Haynes’s freedom to mess with pop personae is crucial insofar as Velvet Goldmine is most strikingly organized in terms of stars and fans. Glam rock is not only presented as a pop religion, complete with a fake crucifixion and holy relics, but as a source of cult identity. In one of the most evocative scenes, the humble devotee Arthur Stuart (Christian Bale) risks public humiliation to purchase an early Brian Slade LP. With a concentrated attention otherwise reserved for the spectacle of McGregor chewing on Rhys-Meyers’s bee-stung lips, Haynes lavishes mega­close-ups on the record jacket, the paper sleeve, and the label, until the whole clunky process of plopping a vinyl disc on a plastic hi-fi is steeped in erotic anticipation. As Kenneth Anger wrote of the early movie stars, never have so few become masturbation fodder for so many. Later and more pathetically, a langorous glam orgy is interpenetrated with scenes of poor glamateur Arthur caught wanking in his parents’ house. (Bale seems to exist in a state of perpetual embarrassment.)

Compounding the artifice, Haynes has Arthur double as a reporter in the investigative flashback structure that Velvet Goldmine lifts, none too successfully, from Citizen Kane. After a most promising beginning, Velvet Goldmine‘s progress grows increasingly labored, stumbling around the structural roadblocks Haynes has erected in its path. The emphasis on theatrical, elegiac anthems slows the action, rather than jolting it alive. (This may well be Haynes’s intention. The movie’s most galvanizing number— Bolan’s “20th Century Boy”— is strategically withheld until the so-called Death of Glitter concert.) As free-associative as the movie sometimes seems, it is anything but rhapsodic.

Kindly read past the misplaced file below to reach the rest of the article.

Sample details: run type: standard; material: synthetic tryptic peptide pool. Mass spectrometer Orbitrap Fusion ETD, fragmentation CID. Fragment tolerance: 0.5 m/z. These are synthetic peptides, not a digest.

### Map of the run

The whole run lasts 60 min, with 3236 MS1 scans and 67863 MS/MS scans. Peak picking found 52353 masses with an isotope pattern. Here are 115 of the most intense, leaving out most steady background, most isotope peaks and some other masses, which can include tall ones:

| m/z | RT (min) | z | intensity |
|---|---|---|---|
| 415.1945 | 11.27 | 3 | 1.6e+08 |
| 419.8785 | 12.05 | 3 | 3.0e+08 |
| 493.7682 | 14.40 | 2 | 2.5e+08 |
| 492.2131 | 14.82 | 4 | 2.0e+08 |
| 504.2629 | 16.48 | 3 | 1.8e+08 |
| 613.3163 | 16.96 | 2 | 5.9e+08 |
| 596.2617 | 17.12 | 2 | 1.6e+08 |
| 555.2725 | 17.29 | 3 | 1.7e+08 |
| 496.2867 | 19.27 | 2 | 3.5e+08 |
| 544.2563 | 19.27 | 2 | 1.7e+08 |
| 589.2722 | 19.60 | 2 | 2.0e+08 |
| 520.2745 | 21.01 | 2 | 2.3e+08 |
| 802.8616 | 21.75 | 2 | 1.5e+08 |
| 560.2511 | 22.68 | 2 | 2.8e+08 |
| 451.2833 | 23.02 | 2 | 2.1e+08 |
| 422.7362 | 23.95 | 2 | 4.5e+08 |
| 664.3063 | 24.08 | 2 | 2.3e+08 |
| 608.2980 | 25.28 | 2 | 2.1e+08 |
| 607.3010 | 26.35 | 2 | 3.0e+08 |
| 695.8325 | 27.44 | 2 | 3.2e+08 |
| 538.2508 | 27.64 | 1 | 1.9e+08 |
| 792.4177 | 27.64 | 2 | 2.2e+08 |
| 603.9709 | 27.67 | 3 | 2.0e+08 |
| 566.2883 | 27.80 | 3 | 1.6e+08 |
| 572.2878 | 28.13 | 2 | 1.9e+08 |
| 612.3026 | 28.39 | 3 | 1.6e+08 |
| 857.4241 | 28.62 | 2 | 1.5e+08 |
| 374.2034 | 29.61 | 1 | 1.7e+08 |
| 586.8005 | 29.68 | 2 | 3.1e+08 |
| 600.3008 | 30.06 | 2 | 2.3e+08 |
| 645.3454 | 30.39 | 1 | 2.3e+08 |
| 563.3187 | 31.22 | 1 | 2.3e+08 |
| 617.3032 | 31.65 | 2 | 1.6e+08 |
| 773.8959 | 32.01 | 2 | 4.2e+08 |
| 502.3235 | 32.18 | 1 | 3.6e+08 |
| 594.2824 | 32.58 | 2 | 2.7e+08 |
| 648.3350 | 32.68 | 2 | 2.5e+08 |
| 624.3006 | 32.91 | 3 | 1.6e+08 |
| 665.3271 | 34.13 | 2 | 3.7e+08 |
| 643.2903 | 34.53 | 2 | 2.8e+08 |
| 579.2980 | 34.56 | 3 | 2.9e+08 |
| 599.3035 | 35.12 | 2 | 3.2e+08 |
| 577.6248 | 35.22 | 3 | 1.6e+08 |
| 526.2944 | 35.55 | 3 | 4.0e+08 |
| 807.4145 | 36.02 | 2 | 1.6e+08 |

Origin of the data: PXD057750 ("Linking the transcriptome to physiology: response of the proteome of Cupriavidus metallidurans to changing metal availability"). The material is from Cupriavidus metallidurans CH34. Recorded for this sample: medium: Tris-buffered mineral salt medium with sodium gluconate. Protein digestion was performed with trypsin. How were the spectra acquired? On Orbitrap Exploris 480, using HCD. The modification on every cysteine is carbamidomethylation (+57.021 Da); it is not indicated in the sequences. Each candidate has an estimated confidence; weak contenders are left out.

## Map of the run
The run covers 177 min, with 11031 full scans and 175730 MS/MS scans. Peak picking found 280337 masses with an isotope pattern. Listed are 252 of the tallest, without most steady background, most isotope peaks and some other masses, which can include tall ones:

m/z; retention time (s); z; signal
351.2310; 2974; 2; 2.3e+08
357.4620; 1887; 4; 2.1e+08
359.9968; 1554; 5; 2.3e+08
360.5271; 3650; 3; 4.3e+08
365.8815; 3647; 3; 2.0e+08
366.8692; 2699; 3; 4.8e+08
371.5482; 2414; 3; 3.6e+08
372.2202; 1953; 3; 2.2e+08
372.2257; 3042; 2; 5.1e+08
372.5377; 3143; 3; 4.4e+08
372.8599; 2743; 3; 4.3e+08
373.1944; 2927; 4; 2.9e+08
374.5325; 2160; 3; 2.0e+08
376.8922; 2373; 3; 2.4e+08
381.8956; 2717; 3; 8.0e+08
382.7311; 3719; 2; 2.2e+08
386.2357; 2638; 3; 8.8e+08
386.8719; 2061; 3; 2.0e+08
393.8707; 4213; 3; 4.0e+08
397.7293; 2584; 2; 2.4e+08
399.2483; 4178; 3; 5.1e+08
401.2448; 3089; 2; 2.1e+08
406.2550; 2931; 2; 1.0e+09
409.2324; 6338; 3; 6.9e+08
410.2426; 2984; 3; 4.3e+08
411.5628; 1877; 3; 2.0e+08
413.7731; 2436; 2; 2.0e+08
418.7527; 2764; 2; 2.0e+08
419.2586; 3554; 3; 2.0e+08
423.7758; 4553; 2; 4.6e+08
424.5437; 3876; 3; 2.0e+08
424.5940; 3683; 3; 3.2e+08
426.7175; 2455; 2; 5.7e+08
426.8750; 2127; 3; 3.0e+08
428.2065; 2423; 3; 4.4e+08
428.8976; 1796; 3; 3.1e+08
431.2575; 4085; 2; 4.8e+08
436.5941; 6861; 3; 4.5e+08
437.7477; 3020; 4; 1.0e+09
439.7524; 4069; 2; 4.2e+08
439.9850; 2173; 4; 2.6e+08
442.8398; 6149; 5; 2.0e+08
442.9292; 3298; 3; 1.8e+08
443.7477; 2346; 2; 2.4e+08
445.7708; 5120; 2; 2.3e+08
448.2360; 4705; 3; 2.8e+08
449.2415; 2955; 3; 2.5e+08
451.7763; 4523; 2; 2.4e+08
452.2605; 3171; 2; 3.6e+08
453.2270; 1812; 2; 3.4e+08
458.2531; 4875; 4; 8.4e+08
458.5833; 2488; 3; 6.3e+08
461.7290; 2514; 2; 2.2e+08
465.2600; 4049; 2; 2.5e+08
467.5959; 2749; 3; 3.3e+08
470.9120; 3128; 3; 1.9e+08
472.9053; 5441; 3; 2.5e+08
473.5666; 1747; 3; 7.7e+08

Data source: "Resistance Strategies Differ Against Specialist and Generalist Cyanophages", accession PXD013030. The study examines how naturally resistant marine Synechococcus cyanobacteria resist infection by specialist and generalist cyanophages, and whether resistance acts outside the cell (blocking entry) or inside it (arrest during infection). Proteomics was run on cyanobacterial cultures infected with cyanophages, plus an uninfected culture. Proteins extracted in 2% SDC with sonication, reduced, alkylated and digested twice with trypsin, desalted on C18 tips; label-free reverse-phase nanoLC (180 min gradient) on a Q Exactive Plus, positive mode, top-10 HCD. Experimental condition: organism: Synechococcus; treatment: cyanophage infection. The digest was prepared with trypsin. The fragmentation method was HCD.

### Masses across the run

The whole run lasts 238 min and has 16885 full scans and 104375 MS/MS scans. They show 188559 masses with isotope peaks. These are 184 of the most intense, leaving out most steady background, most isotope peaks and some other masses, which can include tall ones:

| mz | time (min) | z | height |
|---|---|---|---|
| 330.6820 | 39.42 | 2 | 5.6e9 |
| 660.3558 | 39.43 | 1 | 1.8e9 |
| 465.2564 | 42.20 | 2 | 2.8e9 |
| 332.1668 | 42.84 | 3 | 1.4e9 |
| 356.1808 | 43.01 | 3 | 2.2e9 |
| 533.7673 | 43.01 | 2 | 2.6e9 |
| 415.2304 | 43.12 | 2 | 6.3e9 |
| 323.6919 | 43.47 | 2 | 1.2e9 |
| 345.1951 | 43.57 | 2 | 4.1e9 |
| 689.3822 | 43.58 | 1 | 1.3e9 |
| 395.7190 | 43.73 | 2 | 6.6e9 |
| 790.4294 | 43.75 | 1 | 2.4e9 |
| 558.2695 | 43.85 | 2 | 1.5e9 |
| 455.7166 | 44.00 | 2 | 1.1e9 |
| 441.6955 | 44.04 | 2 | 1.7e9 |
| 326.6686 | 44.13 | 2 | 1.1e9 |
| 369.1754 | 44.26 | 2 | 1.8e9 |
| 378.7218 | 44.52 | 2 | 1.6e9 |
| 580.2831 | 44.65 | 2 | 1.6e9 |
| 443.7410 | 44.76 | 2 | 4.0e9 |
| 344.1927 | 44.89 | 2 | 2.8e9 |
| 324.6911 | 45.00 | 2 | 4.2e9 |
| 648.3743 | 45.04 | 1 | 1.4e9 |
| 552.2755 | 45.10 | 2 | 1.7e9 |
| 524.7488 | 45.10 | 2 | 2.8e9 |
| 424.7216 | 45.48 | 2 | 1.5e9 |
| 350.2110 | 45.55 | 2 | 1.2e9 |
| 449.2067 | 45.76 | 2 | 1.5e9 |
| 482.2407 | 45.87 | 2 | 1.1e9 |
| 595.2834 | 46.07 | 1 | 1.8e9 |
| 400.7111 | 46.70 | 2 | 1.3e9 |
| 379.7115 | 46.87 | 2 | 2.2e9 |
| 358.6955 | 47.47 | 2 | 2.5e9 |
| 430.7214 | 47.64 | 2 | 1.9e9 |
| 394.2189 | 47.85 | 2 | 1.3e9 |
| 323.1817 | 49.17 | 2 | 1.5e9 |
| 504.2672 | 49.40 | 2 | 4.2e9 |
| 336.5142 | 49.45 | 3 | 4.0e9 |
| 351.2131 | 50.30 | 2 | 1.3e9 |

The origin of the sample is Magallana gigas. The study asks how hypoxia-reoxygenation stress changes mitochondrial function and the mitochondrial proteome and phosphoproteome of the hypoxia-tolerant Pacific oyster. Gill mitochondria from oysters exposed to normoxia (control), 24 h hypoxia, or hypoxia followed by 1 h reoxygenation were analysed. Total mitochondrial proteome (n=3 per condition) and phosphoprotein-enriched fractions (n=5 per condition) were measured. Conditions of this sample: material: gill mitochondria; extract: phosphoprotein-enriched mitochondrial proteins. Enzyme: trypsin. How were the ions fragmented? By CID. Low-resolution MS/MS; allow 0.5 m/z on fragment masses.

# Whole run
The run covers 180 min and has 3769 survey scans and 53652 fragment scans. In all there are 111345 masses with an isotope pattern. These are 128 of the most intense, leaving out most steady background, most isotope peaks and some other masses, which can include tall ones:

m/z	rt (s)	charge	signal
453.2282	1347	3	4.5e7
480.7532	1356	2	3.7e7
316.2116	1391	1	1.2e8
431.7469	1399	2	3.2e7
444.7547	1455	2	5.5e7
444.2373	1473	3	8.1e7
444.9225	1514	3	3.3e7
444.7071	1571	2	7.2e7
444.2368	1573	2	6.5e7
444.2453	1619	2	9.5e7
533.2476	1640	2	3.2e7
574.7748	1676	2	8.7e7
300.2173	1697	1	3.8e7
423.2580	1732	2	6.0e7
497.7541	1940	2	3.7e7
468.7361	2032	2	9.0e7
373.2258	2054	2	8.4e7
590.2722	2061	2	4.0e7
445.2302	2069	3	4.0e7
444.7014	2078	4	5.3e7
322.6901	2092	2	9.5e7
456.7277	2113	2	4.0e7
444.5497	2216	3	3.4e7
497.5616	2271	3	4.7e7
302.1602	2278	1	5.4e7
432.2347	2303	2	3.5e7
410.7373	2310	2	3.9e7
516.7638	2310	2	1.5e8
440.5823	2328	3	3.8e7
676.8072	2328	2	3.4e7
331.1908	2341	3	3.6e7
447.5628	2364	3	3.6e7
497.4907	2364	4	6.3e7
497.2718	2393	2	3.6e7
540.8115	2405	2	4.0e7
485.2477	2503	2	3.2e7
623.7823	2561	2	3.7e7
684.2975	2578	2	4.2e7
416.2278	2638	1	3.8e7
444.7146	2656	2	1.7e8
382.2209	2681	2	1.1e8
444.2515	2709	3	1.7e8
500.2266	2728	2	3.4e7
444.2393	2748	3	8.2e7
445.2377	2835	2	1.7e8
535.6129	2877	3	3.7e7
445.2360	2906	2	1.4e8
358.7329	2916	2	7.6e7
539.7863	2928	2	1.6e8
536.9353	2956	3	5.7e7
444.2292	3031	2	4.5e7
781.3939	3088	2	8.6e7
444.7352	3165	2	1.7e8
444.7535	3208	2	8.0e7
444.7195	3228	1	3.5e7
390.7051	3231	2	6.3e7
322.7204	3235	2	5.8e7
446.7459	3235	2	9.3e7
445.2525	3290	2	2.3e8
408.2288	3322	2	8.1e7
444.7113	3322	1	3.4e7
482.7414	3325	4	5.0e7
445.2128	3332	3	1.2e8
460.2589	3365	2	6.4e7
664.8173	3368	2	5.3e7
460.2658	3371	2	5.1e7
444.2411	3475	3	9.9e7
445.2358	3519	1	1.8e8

Velvet Goldmine is strong enough to bring together, as glam precursors, a number of hitherto unrelated, early-’70s Anglo-American movies— Performance, A Clockwork Orange, The Boy Friend, Born To Boogie, Cabaret, and Jesus Christ Superstar (as well as The Rocky Horror Picture Show and Derek Jarman’s Jubilee, themselves comments on glam). What it lacks is their showbiz vulgarity. More kabuki pageant than melodrama, less edited than assembled, the movie emphasizes structure over fantasy, concept over performance, and— despite an opening request to be “played at maximum volume”— glam over rock. There’s a Brechtian presentation— perhaps even a documentary essay— yearning to emerge from this ostensibly
commercial enterprise.